1. This appeal is directed against the order of the learned Designated Court, Karimnagar, returning the chargesheet to be filed before an appropriate court by deleting Section 5 and 6 of the Terrorists and Disruptive Activities (Prevention) Act, 1987 (hereinafter referred to as “TADA”). The learned Designated Judge being of the view that there was no prior approval of the District Superintendent (DSP) in writing as required under Section 20A(1) of TADA and the order dated 6.1.1994 issued by the Superintendent of Police tantamounts to post facto sanction of the registration of the case, he passed the impugned order.
2. The facts are undisputed that on 6.1.1994 the Sub Inspector of Police, Huzurabad seized certain explosive substances and then contracted the Superintendent of Police, Karimnagar on VHP who is the appropriate authority for getting prior approval for registering a case under Section 20A(1) of TADA. The said Superintendent of Police instructed the Sub Inspector to register the case and book the accused under Sections 4 and 5 of TADA in compliance of which the Sub Inspector did register the case. The said Superintendent of Police on the self-same day, i.e., on 6.1.1994, accorded approval in writing for registration of the case under Section 4 and 5 of TADA which however reached the Sub Inspector on the 7th of January 1994. When the chargesheet was filed, the learned Designated Judge on the basis of the aforesaid materials being of the opinion that there was no approval in writing of the competent authority the registration of the case under the TADA is bad in law, directed return of papers for being presented in appropriate forum.
3. The State of A.P. is in appeal against the aforesaid order. When this matter came up before a Bench of this Court, as two divergent views of two-Judge Benches of this Court were placed, the matter had been referred to us.
4. In Mohd. Yunus v. State of Gujarat a Division of this Court in which one of us (Justice G.B. Pattanaik) was a Member, considered the question of prior approval as required under Section 20A(1) and it was indicated therein that Section 20A(1) must be construed by indicating that the prior approval of the statutory authority referred to in the said Sub-section must be in writing so that there is transparency in the action of the statutory authority and there is no occasion for any subterfuge subsequently by introducing oral permission. The Court was persuaded to make that observation in the facts of that case inasmuch as even the subsequent written approval referred to in the judgment indicated that there had been no mention about the so-called oral permission having been granted by the Commissioner of Police. This judgment was delivered on 15th October, 1997.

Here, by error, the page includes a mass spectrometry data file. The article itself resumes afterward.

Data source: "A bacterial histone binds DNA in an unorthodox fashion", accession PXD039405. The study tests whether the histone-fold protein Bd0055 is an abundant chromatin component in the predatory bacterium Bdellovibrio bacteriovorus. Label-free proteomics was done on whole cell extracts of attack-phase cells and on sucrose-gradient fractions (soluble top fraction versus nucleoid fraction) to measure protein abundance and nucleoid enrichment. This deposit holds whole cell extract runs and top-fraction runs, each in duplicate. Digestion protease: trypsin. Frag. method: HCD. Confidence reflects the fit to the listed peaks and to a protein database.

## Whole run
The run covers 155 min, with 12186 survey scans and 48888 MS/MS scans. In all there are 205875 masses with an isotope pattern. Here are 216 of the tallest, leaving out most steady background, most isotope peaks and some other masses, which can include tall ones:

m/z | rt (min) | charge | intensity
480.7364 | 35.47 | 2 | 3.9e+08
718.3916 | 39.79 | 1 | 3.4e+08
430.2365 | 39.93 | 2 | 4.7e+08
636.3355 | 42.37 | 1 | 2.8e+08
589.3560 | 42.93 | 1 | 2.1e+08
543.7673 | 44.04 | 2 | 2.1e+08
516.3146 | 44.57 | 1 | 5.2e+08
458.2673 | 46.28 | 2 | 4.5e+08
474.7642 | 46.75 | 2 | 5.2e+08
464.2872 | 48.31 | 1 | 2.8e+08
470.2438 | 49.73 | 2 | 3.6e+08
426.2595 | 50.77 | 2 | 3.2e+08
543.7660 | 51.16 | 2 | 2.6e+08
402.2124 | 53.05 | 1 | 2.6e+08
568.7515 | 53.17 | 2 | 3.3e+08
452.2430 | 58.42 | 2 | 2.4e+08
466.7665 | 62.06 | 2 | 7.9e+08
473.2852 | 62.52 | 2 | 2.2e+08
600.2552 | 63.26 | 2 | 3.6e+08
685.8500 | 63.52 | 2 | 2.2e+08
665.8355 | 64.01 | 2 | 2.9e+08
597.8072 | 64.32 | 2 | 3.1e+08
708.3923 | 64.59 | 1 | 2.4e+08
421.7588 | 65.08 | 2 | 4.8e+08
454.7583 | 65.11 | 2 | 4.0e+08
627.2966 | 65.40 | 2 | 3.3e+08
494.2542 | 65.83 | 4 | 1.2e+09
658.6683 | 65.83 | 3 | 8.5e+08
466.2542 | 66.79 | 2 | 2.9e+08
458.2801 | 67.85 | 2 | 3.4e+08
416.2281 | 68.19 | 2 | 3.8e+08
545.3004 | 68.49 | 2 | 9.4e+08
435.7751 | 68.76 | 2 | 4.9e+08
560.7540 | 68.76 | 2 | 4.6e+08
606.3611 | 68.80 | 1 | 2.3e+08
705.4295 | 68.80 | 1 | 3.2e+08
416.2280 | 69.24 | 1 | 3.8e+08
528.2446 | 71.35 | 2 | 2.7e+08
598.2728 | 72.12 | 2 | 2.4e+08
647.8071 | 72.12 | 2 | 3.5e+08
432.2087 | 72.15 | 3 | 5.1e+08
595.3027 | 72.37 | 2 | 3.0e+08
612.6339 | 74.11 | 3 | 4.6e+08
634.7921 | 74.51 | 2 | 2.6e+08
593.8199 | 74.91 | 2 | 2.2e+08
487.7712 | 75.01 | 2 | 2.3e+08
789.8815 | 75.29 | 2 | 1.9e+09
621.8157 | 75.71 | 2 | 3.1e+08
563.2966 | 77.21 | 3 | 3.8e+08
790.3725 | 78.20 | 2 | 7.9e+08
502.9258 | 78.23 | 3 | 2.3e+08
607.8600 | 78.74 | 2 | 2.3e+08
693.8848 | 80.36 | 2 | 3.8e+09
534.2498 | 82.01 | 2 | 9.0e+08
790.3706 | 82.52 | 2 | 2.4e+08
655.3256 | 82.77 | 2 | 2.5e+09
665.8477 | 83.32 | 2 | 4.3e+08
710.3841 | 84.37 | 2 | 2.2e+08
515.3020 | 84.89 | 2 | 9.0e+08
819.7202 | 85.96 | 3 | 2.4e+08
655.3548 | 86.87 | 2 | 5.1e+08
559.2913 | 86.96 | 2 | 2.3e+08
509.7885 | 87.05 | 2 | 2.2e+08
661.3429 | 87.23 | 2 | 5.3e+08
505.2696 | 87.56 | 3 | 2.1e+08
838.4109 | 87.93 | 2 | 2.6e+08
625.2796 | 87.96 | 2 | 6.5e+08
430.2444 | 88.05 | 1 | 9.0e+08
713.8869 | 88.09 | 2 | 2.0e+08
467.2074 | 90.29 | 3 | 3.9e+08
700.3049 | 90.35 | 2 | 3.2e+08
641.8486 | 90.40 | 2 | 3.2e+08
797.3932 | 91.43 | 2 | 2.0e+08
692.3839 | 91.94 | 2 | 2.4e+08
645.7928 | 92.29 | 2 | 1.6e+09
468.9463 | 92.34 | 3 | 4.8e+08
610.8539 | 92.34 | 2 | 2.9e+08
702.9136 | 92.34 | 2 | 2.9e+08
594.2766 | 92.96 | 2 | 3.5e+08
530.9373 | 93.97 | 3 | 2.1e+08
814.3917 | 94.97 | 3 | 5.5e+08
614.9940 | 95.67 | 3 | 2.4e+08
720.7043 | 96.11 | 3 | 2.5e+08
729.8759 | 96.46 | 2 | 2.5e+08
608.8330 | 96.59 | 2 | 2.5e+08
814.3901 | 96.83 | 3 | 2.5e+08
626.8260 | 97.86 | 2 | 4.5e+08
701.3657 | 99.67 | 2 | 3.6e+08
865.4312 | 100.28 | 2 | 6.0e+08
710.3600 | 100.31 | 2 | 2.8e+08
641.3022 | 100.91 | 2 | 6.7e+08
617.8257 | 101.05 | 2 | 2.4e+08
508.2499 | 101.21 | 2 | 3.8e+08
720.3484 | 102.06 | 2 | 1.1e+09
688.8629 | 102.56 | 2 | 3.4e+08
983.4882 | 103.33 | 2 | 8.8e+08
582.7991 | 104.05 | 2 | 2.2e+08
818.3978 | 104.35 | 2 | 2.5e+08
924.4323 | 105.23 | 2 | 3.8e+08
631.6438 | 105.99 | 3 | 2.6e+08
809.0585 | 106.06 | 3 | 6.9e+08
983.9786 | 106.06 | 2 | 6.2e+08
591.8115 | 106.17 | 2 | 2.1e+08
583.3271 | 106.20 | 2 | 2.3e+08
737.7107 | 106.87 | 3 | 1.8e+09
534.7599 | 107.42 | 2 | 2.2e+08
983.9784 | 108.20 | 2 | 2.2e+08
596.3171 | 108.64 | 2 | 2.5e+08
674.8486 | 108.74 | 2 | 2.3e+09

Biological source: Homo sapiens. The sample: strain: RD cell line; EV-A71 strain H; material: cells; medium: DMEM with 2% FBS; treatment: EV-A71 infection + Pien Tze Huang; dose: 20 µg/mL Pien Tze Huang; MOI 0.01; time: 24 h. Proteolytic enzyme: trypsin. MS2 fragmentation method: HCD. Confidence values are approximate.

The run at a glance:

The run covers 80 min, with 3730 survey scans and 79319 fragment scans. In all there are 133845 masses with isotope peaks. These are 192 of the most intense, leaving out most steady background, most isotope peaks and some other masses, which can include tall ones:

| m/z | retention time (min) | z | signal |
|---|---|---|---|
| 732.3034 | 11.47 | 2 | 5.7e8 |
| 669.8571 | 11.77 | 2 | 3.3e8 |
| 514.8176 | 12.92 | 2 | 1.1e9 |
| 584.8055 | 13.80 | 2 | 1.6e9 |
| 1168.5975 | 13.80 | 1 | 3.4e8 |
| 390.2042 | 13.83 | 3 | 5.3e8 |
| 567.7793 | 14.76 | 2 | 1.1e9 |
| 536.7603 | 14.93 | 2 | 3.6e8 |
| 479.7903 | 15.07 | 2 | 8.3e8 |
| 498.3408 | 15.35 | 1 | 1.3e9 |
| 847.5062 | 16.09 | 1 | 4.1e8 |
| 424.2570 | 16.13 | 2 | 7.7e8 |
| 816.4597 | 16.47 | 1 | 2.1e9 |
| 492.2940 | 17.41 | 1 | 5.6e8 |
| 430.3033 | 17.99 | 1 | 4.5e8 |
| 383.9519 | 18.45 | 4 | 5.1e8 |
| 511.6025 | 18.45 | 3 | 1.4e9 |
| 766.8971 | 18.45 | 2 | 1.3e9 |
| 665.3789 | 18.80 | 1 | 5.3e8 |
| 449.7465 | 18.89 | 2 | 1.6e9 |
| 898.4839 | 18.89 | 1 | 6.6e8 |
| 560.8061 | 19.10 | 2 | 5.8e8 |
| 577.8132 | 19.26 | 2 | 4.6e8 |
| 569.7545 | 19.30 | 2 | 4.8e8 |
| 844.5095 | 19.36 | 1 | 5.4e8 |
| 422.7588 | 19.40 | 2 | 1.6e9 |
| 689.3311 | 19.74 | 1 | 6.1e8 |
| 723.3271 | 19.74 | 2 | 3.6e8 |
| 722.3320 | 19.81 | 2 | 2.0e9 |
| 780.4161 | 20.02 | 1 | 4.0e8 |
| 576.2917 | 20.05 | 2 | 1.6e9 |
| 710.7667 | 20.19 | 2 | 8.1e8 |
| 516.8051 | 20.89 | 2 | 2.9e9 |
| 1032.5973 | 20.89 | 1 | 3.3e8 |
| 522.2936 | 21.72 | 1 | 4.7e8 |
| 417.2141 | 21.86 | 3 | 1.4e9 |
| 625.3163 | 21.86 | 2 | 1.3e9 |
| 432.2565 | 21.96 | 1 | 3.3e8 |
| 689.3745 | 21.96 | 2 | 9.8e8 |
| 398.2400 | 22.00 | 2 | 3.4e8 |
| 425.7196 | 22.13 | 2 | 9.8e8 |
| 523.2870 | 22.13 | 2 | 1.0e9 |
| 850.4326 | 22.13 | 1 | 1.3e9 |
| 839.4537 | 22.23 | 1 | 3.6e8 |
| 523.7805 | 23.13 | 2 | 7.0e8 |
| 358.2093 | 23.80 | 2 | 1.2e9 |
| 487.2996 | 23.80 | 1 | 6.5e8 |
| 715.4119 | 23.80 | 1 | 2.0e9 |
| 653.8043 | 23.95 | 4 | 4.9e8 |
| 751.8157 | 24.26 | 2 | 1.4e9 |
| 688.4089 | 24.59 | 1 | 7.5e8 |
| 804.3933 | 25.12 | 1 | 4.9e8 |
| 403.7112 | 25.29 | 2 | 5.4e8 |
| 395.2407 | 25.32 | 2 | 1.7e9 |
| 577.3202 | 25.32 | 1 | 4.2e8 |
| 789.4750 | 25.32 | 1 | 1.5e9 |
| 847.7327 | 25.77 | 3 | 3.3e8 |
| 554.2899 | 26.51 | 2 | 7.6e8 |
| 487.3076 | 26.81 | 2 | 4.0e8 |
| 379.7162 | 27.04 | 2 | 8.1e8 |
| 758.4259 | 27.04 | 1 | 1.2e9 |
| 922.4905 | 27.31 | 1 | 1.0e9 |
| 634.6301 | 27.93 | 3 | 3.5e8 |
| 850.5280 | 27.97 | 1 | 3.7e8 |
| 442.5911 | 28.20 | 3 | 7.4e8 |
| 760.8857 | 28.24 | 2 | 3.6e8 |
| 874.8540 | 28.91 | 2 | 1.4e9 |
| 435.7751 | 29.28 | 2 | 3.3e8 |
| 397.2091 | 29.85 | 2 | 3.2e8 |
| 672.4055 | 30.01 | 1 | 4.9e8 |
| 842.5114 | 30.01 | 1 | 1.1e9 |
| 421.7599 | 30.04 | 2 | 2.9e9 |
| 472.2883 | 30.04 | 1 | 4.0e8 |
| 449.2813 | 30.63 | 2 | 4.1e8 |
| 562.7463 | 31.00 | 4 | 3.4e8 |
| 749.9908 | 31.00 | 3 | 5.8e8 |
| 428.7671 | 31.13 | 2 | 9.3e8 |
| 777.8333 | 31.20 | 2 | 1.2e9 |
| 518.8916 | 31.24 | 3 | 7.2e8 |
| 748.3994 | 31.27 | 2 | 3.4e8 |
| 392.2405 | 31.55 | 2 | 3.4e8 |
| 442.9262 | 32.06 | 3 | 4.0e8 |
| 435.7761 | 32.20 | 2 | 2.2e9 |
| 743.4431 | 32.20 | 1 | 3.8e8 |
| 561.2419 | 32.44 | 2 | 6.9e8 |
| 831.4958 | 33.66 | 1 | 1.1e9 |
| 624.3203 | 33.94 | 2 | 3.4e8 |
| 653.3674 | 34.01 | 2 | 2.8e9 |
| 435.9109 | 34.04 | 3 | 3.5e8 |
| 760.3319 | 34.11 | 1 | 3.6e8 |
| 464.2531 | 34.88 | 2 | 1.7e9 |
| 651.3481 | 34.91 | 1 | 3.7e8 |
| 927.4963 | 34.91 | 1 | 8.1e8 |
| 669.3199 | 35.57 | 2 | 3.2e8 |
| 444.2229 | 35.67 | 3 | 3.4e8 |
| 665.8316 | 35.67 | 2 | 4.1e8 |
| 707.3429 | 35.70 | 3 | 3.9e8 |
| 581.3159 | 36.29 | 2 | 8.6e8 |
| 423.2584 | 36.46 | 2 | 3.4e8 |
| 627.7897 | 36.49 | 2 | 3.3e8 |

5. On 6th of November, 1997, another Bench of this Court disposed of a batch of cases since [Kalpnath Rai v. State (through CBI)] and in that case also the question of prior approval of the competent authority was under consideration. In paragraph 19 of the said judgment their Lordships held:
Then the question is whether prior approval envisaged in Section 20A(1) of TADA should necessarily be in writing. There is nothing in the Sub-section to indicate that prior approval of the District Superintendent of Police should be in writing. What is necessary is the fact of approval which is sine qua non for recording the information about the commission of the offence under TADA. The provision is intended to operate as a check against the police officials of lower ranks commencing investigation into offences under TADA because of the serious consequences which such action befalls the accused. However, the check can effectively be exercised if a superior police official of the rank of DSP first considers the need and feasibility of it. His approval can be obtained even orally if such an existence arises in a particular situation. So oral approval by itself is not illegal and would not vitiate the further proceedings.
6. It is undoubtedly true that the earlier decision has not been brought to the notice of the Bench delivering the subsequent judgment and therefore there appears to be apparently some inconsistency between the observations made in the earlier judgment in Mohd. Yunus (supra) and the latter judgment in Kalpnath Rai’s case (supra).
7. We have considered the provisions of the statute itself which nowhere made it imperative that the so-called prior approval must be in writing. It is no doubt true that this provision was brought in by way of amendment by Act 43 of 1993 so that there would be some amount of check by the superior authority before a case is registered under TADA. But, innumerable cases may arise where it may not be possible to obtain approval in writing before registering the case and without registering the case, the concerned officer will not be entitled to proceed with the investigation of the matter which may lead to obliteration of the evidence in the case.
8. Having applied our mind to the aforesaid two judgments of this Court, we are in approval of the latter judgment and we hold that it is not the requirement under Section 20A(1) to have the prior approval only in writing. Prior approval is the condition precedent for registering a case, but it may be either in writing or oral also, as has been observed by this Court in Kalpnath Rai’s case (supra) and, therefore, in the case in hand, the learned Designated Judge was wholly in error in refusing to register the case under Sections 4 and 5 of TADA. We, therefore, set aside the impugned order of the learned Designated Judge and direct that the matter should be proceeded with in accordance with law.
9. The criminal appeal is disposed of accordingly.